As we begin a new year and a new semester, there is also a third looming “new.” That is the new COVID-19 variant omicron. That also may conjure up new emotions for this upcoming semester. Some may feel scared, worried, or burnt out before they step foot into the classroom. Just the thought of another COVID-19 ridden semester may seem to cause a certain dread looming over the first few days of class this week.
Students on the EIU campus are not the only ones feeling the pressure. As of Sunday night, Chicago Public School (CPS) teachers will not be returning to the classroom for a sixth day. CPS was set to start school right after the New Year holiday on January third. The Chicago Teachers’ Union (CTU) and Chicago’s municipal government have been at a legal war.
CTU is fighting saying that the schools are not safe to return to in-person learning but are willing to work remotely. The municipal government, with mayor Lori Lightfoot as a leader, has been fighting saying that the schools are safe to return to and that testing and other COVID-19 protocols are creating a safe environment.
Stuck in the middle of this battle are students. Students who are just trying to get through another year of learning in the era of COVID-19. Students who are just trying to make their way through the most crucial years of their lives. Teachers are trying to educate their students and prepare them for life through a computer screen when they should have been hands on in a classroom.
COVID-19 has been fear for teachers. They are faced with the fear of being exposed to COVID-19, possibly by twenty plus students. It is an unseen obstacle for new and veteran teachers they never saw coming and after two years, they are still figuring out how to navigate.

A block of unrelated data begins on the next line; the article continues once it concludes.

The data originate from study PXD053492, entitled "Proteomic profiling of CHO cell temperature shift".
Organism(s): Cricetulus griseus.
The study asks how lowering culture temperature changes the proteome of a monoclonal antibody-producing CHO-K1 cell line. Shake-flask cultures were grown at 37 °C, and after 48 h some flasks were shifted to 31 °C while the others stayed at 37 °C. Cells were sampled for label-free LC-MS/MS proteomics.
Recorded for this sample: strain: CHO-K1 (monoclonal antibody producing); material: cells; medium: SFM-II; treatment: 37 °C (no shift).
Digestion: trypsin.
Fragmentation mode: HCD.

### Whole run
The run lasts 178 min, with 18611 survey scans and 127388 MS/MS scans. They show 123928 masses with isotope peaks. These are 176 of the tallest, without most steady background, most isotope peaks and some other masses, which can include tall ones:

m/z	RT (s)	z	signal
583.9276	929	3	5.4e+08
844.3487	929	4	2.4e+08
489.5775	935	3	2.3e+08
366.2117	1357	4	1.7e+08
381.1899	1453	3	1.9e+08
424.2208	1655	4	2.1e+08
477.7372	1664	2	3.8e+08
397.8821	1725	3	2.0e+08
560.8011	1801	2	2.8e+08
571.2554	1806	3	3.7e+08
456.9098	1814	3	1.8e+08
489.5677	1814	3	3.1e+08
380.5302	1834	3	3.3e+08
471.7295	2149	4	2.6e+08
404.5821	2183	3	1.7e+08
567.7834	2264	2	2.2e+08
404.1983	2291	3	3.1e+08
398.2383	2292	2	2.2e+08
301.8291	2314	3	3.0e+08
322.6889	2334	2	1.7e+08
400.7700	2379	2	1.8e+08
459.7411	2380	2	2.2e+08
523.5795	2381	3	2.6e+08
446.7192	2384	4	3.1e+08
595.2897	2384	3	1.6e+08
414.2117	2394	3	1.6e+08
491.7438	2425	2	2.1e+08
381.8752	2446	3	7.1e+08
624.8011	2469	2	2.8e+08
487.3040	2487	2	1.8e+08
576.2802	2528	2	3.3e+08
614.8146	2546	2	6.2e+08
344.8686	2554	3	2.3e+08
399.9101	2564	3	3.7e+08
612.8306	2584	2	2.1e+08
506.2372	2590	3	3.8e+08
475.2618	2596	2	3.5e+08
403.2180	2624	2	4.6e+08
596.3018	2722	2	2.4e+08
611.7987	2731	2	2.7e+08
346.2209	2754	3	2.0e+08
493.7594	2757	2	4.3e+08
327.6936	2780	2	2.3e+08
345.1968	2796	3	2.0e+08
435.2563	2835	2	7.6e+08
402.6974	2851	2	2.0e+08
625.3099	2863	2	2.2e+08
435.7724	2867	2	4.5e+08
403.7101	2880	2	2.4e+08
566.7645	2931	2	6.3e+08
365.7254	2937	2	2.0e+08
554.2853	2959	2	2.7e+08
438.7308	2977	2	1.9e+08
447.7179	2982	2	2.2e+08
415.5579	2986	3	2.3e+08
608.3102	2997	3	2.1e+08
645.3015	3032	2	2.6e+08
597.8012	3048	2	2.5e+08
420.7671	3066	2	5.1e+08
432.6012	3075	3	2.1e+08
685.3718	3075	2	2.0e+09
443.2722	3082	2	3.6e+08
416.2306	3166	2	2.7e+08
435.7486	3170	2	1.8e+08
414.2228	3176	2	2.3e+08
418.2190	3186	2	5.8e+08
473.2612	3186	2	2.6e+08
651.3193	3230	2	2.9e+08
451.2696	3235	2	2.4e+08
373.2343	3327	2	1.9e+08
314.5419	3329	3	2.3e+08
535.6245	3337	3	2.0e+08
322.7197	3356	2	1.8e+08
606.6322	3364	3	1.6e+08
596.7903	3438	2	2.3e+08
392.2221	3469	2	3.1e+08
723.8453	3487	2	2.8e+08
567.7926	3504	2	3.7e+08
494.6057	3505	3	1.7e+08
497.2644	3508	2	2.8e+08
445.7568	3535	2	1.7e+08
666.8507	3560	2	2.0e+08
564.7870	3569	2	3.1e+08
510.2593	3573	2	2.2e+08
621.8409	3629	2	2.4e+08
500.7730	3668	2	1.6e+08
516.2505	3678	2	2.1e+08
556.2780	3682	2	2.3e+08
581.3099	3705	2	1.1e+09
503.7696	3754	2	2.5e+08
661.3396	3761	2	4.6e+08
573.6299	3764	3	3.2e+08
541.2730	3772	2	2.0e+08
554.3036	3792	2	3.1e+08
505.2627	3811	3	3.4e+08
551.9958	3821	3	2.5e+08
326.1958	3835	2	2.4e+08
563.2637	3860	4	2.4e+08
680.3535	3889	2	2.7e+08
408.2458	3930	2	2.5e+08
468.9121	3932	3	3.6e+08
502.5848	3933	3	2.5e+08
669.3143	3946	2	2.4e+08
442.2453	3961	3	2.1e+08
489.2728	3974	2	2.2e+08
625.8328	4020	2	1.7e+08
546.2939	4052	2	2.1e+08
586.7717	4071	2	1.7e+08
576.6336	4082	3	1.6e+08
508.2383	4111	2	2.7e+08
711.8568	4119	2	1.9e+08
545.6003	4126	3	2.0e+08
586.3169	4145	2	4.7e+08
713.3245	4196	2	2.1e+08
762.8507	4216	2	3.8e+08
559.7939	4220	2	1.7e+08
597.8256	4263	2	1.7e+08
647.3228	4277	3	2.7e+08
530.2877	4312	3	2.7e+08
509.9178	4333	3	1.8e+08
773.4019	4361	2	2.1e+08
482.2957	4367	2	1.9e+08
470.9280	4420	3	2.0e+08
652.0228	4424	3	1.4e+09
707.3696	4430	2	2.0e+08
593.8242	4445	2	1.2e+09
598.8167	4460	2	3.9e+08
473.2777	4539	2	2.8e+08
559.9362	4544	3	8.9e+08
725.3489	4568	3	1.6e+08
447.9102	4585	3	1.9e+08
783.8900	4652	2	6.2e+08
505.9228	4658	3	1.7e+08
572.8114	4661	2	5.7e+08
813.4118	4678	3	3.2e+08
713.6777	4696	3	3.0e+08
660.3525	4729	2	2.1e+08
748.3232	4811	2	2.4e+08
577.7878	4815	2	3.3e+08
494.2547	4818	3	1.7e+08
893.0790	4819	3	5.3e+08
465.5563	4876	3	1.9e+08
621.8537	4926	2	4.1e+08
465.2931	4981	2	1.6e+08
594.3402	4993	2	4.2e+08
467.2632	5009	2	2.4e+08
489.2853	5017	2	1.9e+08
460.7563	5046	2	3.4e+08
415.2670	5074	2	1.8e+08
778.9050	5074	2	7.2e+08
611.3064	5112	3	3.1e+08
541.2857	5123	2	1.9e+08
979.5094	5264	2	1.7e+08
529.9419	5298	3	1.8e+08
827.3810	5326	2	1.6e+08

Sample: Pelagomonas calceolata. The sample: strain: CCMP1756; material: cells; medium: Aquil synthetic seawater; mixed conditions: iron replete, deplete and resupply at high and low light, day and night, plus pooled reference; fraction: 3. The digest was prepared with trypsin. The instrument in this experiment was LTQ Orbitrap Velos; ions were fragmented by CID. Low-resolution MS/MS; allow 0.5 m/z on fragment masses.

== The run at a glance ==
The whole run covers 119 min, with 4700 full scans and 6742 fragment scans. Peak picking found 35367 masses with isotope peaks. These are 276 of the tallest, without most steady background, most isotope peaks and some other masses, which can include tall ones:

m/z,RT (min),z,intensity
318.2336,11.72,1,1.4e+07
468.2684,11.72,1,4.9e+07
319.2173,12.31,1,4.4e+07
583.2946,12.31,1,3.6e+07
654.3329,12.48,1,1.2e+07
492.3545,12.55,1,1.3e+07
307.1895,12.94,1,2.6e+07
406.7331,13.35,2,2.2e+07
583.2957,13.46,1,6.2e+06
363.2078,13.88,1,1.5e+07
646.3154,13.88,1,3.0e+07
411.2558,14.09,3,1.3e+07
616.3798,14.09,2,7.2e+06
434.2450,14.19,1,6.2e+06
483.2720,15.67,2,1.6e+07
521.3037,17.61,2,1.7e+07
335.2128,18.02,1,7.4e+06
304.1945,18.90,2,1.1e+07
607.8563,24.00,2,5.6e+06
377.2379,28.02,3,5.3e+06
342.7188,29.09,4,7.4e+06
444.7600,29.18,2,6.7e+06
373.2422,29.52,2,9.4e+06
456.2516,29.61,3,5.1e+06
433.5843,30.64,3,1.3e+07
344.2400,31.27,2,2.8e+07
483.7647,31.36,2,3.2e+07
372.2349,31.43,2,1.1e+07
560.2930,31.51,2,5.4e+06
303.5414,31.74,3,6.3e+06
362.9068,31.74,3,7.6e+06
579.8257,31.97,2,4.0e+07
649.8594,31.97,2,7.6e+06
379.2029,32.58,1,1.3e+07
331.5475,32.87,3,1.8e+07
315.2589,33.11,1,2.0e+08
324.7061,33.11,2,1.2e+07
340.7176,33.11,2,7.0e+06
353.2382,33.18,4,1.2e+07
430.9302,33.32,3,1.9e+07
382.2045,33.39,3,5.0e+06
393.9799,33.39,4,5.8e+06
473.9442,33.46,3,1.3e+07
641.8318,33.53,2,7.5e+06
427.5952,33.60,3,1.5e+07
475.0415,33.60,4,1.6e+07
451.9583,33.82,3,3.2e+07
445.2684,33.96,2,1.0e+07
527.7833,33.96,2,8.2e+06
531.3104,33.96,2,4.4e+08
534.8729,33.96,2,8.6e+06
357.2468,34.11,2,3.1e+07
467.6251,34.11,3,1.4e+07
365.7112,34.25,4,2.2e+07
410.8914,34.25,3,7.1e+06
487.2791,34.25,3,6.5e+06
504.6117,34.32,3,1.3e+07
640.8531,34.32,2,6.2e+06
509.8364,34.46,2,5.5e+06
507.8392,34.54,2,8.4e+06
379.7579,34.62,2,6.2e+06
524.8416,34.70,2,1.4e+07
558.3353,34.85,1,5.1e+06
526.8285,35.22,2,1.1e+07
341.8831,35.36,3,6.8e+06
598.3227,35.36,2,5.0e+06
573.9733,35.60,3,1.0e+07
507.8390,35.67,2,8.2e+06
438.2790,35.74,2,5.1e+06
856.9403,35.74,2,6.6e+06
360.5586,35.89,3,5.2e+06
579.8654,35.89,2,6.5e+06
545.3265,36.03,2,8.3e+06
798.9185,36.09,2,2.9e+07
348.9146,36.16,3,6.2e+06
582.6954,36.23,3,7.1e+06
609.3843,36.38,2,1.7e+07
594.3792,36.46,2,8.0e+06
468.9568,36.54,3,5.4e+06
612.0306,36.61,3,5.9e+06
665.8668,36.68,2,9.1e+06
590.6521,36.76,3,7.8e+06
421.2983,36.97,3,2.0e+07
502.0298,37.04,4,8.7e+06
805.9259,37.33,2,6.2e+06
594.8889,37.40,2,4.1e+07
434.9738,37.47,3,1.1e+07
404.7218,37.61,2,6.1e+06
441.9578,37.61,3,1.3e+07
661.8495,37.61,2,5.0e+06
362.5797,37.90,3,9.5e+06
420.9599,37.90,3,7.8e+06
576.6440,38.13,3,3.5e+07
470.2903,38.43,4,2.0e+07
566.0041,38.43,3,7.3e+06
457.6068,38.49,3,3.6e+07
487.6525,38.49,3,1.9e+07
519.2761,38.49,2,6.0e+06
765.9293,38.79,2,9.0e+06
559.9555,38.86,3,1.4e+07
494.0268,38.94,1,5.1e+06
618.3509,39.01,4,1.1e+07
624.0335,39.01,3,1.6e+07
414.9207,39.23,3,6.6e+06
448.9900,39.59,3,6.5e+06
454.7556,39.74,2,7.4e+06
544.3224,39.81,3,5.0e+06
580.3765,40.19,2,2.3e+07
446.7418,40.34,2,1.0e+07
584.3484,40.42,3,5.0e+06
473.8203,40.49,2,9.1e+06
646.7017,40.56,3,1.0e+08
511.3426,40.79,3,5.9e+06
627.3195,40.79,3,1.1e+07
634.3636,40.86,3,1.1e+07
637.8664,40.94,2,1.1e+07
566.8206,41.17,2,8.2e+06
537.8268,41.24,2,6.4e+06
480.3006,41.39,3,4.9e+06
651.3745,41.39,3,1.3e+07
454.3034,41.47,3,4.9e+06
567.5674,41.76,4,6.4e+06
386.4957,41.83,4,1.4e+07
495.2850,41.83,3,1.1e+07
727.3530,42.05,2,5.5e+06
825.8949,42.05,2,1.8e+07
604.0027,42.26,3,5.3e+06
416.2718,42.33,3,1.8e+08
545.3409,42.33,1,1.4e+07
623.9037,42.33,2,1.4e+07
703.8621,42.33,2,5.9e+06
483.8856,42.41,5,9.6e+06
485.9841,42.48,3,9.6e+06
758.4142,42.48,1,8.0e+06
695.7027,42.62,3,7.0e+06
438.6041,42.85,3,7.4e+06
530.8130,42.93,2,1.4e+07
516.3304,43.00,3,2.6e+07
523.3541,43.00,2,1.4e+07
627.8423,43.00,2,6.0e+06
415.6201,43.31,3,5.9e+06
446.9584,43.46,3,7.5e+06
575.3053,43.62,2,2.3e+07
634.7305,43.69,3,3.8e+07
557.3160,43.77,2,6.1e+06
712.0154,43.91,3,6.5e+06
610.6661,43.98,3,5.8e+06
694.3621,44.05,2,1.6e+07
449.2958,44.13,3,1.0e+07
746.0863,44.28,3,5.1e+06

During these almost two years, I have seen more students lose their motivation and passion than ever before. Students have taken the hardest hit from the pandemic. The aftermath of all of this is yet to come. Students’ daily routines and way of learning have been so greatly impacted.
I know the way I study and learn has been impacted. Even smaller things like my attention span have been affected. After being online and having distractions while at home, I noticed I can barely keep my focus on lectures. My ability to sit in person and actively listen to someone speak has been affected. It is the smaller details that we will start to notice as we return to the “normal” way of things.
Will we see an era of learners who struggle in person, but were “raised” during virtual learning? I guess we will have just have to wait until the future becomes the present.
Ellen Dooley is a freshman special education major. She can be contacted at 581-2812 or [email protected]